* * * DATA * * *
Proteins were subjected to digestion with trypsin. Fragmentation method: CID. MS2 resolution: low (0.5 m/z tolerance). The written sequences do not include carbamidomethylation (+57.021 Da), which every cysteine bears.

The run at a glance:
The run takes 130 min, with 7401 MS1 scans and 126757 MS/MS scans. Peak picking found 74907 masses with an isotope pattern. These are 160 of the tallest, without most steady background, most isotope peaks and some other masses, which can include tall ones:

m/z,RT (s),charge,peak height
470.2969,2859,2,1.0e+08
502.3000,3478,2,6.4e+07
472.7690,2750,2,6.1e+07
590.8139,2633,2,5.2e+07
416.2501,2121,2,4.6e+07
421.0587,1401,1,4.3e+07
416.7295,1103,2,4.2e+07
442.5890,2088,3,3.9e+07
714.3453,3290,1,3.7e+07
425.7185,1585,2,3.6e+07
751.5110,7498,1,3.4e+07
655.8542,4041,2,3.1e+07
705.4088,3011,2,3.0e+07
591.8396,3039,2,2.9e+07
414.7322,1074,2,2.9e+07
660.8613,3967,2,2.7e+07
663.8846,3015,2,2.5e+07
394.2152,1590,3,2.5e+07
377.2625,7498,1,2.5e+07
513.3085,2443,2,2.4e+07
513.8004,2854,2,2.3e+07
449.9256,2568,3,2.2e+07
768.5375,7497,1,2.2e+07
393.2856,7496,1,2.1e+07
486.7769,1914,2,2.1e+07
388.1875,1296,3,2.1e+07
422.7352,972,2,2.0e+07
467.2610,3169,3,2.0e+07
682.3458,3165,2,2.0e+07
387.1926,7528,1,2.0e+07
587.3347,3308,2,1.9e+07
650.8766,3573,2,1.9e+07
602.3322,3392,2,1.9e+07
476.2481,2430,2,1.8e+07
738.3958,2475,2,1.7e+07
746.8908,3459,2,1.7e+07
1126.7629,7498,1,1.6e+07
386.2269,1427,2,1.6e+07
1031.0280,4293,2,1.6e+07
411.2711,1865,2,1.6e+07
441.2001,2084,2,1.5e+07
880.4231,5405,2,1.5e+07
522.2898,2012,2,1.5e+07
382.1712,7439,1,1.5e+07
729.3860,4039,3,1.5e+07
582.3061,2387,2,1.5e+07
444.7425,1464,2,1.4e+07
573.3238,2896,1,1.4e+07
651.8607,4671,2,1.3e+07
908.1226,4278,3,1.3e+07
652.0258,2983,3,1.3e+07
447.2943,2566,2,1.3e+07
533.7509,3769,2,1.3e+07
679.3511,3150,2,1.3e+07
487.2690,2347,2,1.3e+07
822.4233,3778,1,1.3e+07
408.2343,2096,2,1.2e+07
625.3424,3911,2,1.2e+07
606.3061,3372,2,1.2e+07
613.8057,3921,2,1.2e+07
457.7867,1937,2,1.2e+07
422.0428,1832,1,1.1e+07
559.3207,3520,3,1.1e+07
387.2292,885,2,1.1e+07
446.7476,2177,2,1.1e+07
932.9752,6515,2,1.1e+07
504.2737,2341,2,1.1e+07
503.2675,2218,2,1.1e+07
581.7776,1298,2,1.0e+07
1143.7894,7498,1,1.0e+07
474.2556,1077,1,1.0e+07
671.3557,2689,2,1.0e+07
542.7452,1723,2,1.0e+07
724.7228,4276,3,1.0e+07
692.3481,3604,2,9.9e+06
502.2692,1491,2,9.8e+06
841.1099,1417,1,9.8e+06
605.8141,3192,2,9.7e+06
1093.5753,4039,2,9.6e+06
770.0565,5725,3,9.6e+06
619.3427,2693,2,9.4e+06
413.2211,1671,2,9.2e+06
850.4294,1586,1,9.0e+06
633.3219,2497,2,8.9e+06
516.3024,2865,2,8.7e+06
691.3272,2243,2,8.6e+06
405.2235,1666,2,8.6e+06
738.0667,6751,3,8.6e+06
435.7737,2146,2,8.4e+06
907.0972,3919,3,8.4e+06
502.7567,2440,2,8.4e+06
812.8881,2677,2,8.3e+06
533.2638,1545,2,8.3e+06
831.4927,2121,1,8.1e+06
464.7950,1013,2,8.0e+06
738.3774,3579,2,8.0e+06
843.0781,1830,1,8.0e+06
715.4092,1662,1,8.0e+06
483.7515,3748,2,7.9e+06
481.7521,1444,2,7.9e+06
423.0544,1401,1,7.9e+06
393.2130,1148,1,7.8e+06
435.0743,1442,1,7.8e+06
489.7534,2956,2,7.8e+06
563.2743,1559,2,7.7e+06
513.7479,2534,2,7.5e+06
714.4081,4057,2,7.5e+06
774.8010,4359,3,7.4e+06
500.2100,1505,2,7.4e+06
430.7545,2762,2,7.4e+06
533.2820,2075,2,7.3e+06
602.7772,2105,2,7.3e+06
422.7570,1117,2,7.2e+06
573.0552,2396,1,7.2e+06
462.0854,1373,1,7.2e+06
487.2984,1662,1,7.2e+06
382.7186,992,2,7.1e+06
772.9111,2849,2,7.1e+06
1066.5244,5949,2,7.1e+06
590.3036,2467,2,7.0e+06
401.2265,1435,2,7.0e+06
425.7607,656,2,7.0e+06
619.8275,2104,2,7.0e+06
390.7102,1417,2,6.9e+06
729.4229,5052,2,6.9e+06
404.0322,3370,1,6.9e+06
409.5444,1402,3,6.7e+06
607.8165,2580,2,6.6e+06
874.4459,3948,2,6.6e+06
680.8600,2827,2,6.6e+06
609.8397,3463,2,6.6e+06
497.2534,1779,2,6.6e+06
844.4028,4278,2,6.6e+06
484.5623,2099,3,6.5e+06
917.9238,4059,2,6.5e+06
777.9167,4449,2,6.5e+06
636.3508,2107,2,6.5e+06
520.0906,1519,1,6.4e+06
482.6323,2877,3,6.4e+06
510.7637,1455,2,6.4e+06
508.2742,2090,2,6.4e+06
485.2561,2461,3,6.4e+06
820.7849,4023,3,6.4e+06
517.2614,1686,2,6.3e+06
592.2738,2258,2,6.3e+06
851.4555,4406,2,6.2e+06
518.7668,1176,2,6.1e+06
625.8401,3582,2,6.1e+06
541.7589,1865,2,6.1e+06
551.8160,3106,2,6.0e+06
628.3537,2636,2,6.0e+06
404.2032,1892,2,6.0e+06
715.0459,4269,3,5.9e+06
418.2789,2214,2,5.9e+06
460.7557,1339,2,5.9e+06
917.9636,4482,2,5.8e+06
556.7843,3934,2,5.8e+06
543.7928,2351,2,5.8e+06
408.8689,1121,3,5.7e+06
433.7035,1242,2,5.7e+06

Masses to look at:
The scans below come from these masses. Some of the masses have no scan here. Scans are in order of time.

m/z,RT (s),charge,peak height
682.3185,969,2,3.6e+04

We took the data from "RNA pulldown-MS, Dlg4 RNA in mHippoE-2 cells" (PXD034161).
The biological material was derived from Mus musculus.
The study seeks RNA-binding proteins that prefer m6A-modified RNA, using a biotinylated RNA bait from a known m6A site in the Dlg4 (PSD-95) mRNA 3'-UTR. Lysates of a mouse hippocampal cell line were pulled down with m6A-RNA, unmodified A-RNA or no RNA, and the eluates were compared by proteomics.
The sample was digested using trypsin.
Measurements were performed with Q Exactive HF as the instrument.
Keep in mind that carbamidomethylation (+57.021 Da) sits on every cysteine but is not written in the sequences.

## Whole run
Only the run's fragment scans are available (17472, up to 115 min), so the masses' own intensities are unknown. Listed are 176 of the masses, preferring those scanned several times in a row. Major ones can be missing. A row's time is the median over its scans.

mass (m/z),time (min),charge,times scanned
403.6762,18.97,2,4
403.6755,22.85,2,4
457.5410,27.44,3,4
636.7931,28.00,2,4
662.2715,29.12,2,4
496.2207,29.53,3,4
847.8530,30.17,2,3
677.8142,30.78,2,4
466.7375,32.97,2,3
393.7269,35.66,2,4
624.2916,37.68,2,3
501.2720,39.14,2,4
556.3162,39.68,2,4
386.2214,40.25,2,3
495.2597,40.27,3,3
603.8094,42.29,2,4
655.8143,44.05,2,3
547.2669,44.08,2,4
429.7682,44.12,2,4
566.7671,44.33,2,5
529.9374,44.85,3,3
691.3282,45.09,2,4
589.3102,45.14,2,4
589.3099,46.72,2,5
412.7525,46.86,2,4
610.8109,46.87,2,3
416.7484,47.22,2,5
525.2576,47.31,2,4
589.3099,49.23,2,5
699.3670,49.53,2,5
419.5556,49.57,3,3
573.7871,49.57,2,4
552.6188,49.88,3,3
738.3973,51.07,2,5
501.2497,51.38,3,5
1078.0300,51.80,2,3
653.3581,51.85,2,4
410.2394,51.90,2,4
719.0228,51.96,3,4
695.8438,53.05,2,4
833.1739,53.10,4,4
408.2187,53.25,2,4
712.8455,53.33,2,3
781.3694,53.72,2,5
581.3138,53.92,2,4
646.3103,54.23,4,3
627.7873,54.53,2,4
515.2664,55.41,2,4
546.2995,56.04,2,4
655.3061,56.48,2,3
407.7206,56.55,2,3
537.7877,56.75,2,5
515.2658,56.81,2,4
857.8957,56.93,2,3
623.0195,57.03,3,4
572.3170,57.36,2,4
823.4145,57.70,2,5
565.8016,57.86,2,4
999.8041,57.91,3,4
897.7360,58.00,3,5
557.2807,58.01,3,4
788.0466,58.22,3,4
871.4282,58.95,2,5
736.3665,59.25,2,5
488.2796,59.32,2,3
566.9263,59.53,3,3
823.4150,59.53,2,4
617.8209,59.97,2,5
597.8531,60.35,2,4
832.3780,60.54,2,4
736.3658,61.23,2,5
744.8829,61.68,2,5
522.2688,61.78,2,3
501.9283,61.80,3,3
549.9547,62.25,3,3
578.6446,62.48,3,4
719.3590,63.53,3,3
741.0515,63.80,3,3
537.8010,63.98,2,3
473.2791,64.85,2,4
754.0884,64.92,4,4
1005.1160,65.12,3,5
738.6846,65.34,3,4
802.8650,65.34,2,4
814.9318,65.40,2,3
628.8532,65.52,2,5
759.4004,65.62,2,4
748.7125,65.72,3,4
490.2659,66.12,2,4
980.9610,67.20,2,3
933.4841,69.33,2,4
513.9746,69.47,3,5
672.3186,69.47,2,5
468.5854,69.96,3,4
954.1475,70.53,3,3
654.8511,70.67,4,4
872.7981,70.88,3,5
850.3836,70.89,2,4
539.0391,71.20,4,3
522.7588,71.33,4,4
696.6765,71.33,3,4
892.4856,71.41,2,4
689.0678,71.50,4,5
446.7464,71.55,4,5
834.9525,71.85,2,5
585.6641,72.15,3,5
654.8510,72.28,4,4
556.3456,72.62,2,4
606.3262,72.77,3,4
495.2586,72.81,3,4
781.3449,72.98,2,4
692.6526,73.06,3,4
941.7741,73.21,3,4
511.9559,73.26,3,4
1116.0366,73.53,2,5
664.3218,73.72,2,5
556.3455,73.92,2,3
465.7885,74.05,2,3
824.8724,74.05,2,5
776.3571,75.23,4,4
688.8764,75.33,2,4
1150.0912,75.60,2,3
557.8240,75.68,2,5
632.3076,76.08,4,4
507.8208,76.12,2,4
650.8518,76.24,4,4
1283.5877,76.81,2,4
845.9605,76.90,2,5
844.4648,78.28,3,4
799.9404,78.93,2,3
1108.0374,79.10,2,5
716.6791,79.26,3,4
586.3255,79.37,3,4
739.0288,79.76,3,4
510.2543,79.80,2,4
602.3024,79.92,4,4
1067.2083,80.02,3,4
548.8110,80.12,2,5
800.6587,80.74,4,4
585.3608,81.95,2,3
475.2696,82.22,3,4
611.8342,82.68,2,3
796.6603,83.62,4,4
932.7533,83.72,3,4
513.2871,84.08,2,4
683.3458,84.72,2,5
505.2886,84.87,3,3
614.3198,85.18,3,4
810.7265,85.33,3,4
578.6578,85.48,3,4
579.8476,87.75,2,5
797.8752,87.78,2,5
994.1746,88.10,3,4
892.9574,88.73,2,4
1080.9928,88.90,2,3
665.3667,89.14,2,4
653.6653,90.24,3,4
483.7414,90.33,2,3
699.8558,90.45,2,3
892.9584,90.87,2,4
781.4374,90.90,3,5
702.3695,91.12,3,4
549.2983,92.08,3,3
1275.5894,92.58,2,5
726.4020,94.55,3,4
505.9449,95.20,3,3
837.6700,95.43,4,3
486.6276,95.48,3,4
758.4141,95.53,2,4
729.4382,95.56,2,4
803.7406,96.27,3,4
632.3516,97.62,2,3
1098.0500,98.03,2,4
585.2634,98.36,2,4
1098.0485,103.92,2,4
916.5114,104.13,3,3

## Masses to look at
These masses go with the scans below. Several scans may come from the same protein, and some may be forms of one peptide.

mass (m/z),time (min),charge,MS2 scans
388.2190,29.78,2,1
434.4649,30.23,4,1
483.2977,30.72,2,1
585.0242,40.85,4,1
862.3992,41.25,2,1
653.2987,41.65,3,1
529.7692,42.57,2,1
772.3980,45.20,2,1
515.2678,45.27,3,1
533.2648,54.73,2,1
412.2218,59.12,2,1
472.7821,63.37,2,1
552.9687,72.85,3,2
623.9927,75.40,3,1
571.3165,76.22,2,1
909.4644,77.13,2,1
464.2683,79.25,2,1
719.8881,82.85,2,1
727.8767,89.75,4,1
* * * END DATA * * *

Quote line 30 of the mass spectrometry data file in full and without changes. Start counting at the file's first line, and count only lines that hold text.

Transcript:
388.1875,1296,3,2.1e+07